But even if the data arrives to states by the Sept. 30 deadline, it could delay map drawing efforts and finalized plans for the districts until the second quarter of 2022, state data experts agreed.
Brent McClintock, executive director of the Legislative Data Processing Center, (LDPC) the legislative liaison to the census bureau, said “significant” delays due to COVID-19 could impact 2022 primaries.
The projection, he said, is based on the amount of time needed for LDPC and the Pennsylvania State Data Center, another legislative liaison to the census bureau, to finalize the data and make any necessary adjustments.
When pressed by Legislators for a firmer date for when the maps would be ready to be implemented, McClintock cited the 2010 census time, estimating that plans for the state’s legislative districts would not be ready until the middle or end of May 2022.
The data, usually due to states by March 31, was delayed six months due to “COVID-19-related shifts in data collection and in the data processing schedule and it enables the Census Bureau to deliver complete and accurate redistricting data in a more timely fashion overall for the states,” a statement from the bureau reads.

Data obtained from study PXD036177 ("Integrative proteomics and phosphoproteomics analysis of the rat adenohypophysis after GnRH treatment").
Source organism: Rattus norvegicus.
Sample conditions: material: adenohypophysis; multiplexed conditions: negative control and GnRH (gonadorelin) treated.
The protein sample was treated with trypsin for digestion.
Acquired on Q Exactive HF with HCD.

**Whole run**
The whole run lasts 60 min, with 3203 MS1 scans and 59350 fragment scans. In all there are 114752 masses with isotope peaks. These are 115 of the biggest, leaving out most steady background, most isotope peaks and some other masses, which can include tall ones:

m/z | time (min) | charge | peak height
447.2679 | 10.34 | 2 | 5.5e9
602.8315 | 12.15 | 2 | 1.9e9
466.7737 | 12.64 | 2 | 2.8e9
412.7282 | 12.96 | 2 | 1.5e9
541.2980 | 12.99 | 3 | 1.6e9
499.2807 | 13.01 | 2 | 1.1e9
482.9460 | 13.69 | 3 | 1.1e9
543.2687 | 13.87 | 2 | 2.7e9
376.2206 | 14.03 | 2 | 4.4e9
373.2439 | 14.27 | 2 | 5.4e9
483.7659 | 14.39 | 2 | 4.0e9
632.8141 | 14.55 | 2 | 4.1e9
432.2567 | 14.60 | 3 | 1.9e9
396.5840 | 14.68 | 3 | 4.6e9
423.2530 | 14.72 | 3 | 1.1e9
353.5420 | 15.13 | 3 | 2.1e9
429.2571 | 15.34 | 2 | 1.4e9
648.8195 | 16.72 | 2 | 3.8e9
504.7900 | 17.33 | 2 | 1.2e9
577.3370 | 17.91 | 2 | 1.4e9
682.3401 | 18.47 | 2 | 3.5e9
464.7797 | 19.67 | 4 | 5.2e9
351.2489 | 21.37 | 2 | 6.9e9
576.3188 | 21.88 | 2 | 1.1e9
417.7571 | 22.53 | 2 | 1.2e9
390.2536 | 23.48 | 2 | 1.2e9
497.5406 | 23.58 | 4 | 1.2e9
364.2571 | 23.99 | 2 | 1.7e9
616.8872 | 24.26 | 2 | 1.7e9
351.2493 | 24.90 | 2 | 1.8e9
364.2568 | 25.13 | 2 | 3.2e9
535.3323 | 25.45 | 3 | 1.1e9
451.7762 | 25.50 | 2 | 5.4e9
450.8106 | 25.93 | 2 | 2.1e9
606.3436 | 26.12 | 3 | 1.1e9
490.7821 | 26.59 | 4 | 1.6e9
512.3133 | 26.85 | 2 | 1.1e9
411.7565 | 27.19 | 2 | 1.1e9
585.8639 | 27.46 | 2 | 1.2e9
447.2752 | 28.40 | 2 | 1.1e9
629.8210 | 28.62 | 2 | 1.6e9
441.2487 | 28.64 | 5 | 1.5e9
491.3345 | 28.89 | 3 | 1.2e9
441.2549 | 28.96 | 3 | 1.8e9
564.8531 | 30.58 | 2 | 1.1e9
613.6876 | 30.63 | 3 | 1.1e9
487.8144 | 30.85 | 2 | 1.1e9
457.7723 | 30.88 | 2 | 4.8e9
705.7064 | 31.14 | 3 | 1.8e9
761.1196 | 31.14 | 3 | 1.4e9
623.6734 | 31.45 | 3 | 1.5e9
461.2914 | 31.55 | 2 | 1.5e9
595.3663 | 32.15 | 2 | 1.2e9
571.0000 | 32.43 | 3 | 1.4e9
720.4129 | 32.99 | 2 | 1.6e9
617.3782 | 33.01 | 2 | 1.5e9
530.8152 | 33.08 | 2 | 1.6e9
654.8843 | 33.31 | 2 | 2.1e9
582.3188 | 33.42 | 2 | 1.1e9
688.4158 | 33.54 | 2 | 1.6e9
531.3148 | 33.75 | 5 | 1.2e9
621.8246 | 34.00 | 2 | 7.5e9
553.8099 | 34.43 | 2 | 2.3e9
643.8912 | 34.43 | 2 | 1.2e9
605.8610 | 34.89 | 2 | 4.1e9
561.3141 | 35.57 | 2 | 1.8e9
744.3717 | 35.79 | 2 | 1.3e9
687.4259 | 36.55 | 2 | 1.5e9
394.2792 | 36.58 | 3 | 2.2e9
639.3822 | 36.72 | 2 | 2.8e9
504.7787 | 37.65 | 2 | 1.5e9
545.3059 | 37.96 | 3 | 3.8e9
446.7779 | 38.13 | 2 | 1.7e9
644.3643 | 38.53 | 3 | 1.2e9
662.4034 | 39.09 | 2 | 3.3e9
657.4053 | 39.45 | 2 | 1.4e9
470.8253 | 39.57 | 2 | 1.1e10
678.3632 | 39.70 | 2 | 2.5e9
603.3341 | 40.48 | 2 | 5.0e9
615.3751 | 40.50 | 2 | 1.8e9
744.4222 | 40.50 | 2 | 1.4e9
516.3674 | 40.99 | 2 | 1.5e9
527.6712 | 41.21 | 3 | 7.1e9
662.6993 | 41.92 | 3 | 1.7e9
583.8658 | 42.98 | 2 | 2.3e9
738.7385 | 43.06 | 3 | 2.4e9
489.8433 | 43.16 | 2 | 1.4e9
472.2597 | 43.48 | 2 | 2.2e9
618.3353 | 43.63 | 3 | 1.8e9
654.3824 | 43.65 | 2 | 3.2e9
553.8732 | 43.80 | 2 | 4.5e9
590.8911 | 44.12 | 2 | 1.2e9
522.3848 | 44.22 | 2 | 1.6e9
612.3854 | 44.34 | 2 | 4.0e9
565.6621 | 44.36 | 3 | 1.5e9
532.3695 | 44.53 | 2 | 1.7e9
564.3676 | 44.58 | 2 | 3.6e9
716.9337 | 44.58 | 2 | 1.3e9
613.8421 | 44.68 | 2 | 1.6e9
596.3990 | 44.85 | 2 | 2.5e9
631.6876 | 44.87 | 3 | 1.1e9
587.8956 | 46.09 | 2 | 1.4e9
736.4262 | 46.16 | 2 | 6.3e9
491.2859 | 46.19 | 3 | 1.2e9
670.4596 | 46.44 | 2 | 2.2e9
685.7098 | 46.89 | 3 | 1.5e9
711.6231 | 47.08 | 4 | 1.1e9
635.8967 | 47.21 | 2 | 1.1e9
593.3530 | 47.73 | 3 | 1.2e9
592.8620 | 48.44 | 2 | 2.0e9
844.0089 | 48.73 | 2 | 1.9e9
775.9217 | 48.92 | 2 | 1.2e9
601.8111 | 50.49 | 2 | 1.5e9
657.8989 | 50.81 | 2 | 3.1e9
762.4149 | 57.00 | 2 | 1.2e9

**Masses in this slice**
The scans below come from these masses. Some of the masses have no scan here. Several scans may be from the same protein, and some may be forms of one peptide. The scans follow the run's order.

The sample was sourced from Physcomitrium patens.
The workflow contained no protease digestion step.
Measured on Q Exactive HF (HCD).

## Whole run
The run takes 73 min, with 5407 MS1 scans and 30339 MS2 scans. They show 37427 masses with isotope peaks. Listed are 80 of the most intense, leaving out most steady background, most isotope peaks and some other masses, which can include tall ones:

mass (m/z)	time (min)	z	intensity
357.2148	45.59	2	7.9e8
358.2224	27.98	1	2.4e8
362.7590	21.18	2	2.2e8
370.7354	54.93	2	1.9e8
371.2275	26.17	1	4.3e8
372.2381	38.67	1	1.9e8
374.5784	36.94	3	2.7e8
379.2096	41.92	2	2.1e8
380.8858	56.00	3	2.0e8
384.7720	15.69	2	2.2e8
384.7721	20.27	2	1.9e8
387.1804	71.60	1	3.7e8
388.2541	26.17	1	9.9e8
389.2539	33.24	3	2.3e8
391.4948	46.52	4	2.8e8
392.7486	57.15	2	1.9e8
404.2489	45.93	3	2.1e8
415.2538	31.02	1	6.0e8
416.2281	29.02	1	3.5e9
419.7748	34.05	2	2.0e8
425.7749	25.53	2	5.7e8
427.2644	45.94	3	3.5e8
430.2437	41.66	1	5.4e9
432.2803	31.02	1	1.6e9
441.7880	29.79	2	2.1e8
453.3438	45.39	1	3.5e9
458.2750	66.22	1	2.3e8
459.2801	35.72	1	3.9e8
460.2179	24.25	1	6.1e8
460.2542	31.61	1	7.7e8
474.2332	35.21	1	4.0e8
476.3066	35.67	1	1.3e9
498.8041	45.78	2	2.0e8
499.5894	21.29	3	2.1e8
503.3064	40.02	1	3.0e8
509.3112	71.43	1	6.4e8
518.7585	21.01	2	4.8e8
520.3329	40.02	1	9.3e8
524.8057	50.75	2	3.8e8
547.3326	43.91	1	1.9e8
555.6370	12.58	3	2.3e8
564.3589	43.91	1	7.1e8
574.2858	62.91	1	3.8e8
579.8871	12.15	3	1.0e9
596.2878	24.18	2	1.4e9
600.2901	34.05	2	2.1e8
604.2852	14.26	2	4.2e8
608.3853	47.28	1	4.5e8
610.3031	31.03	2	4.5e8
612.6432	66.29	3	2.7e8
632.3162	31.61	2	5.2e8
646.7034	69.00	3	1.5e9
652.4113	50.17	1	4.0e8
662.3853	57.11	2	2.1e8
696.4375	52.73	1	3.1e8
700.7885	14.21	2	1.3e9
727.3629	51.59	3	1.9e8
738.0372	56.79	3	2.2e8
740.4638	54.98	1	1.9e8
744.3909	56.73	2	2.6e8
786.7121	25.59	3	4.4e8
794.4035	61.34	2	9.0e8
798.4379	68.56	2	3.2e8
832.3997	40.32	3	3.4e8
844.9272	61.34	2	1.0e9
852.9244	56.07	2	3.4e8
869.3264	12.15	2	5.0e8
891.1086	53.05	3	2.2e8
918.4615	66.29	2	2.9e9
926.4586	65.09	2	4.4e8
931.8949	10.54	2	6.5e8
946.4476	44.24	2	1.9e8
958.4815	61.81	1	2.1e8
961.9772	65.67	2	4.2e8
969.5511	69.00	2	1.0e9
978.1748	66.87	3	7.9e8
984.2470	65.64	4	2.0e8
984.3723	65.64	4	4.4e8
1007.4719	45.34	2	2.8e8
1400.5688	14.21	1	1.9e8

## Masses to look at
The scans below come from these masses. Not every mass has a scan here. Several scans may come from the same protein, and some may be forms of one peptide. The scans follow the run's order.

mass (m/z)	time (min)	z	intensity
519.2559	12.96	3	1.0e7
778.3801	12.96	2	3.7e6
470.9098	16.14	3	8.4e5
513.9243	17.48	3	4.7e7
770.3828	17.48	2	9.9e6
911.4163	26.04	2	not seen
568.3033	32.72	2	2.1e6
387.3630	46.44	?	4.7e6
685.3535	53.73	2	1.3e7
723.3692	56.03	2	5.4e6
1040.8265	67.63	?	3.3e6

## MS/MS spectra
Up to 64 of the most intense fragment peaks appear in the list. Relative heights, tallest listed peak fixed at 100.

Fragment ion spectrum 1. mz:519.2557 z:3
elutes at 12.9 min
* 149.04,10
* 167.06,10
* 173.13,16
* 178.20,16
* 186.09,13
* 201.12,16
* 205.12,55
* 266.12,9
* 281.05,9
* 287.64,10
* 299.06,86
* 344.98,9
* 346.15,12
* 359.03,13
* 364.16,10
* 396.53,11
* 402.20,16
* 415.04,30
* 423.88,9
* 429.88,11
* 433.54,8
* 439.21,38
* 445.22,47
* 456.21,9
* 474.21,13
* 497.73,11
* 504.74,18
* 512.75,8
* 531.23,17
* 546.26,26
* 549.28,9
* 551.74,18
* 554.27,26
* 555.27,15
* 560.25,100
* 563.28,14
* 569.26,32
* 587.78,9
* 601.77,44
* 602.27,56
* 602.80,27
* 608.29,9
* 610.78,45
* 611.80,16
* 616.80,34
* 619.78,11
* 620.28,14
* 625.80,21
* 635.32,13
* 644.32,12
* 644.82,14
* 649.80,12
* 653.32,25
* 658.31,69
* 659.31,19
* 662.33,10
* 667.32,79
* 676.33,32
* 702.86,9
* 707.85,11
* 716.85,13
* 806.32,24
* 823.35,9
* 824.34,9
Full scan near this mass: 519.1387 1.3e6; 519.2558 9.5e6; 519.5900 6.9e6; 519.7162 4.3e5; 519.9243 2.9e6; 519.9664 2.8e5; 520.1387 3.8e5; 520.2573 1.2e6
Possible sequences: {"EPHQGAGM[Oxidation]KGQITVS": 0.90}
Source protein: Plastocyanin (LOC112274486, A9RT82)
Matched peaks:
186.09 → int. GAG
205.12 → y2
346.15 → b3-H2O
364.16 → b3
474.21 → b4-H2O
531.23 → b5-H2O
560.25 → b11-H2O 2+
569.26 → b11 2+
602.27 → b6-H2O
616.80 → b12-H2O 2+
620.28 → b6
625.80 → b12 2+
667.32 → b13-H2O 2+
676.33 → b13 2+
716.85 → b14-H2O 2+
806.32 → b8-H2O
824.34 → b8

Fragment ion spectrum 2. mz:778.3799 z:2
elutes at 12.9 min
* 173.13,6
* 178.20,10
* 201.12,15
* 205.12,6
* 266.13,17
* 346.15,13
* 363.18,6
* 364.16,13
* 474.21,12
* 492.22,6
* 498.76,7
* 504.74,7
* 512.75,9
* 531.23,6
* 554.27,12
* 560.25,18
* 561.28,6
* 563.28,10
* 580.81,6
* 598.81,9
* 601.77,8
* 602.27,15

But some state lawmakers were not happy with that explanation.
Sen. Cris Dush, R-Jefferson, citing examples of census enumeration carried out on horseback in censuses past, said he is “beyond astounded as to why this is taking so long,” calling the delays “highly questionable.”
Whitehorne countered that the ongoing COVID-19 pandemic was a large cause of the delays, adding that field work for the census count was to begin last March when businesses and schools began to shutter due to COVID-19, sending college students home, closing prisons, nursing homes and hospitals to visitors and removing census enumerators from the streets until August.
“[It was] a census unlike any other,” Whitehorne told the joint committees, adding the 2020 census was the first to be primarily digital.
Sen. Doug Mastriano, R-Adams, who embraced election fraud falsehoods following the November general election, echoed Dush’s skepticism, saying that if humans can put a rover on Mars, we should have the census data in a reasonable amount of time.
“I don’t buy the reasons or justifications for why it’s going to be late,” Mastriano told the committee, despite Whitehorne’s explanation for the delays.
Sen. Anthony Williams, D-Philadelphia, addressed his skeptical colleagues in his comments, “I don’t want this to be a conspiracy … I don’t want to see this online later,” he said.
“Circumstances change almost every generation,” Williams added, noting that enslaved Black persons were counted as three-fifths of a person for the purposes of congressional representation and reapportionment until the 14th amendment was ratified in 1868, effectively repealing the measure.
Noting the challenges the pandemic and severe weather have placed on the 2020 count, Williams said, “This is nothing new.”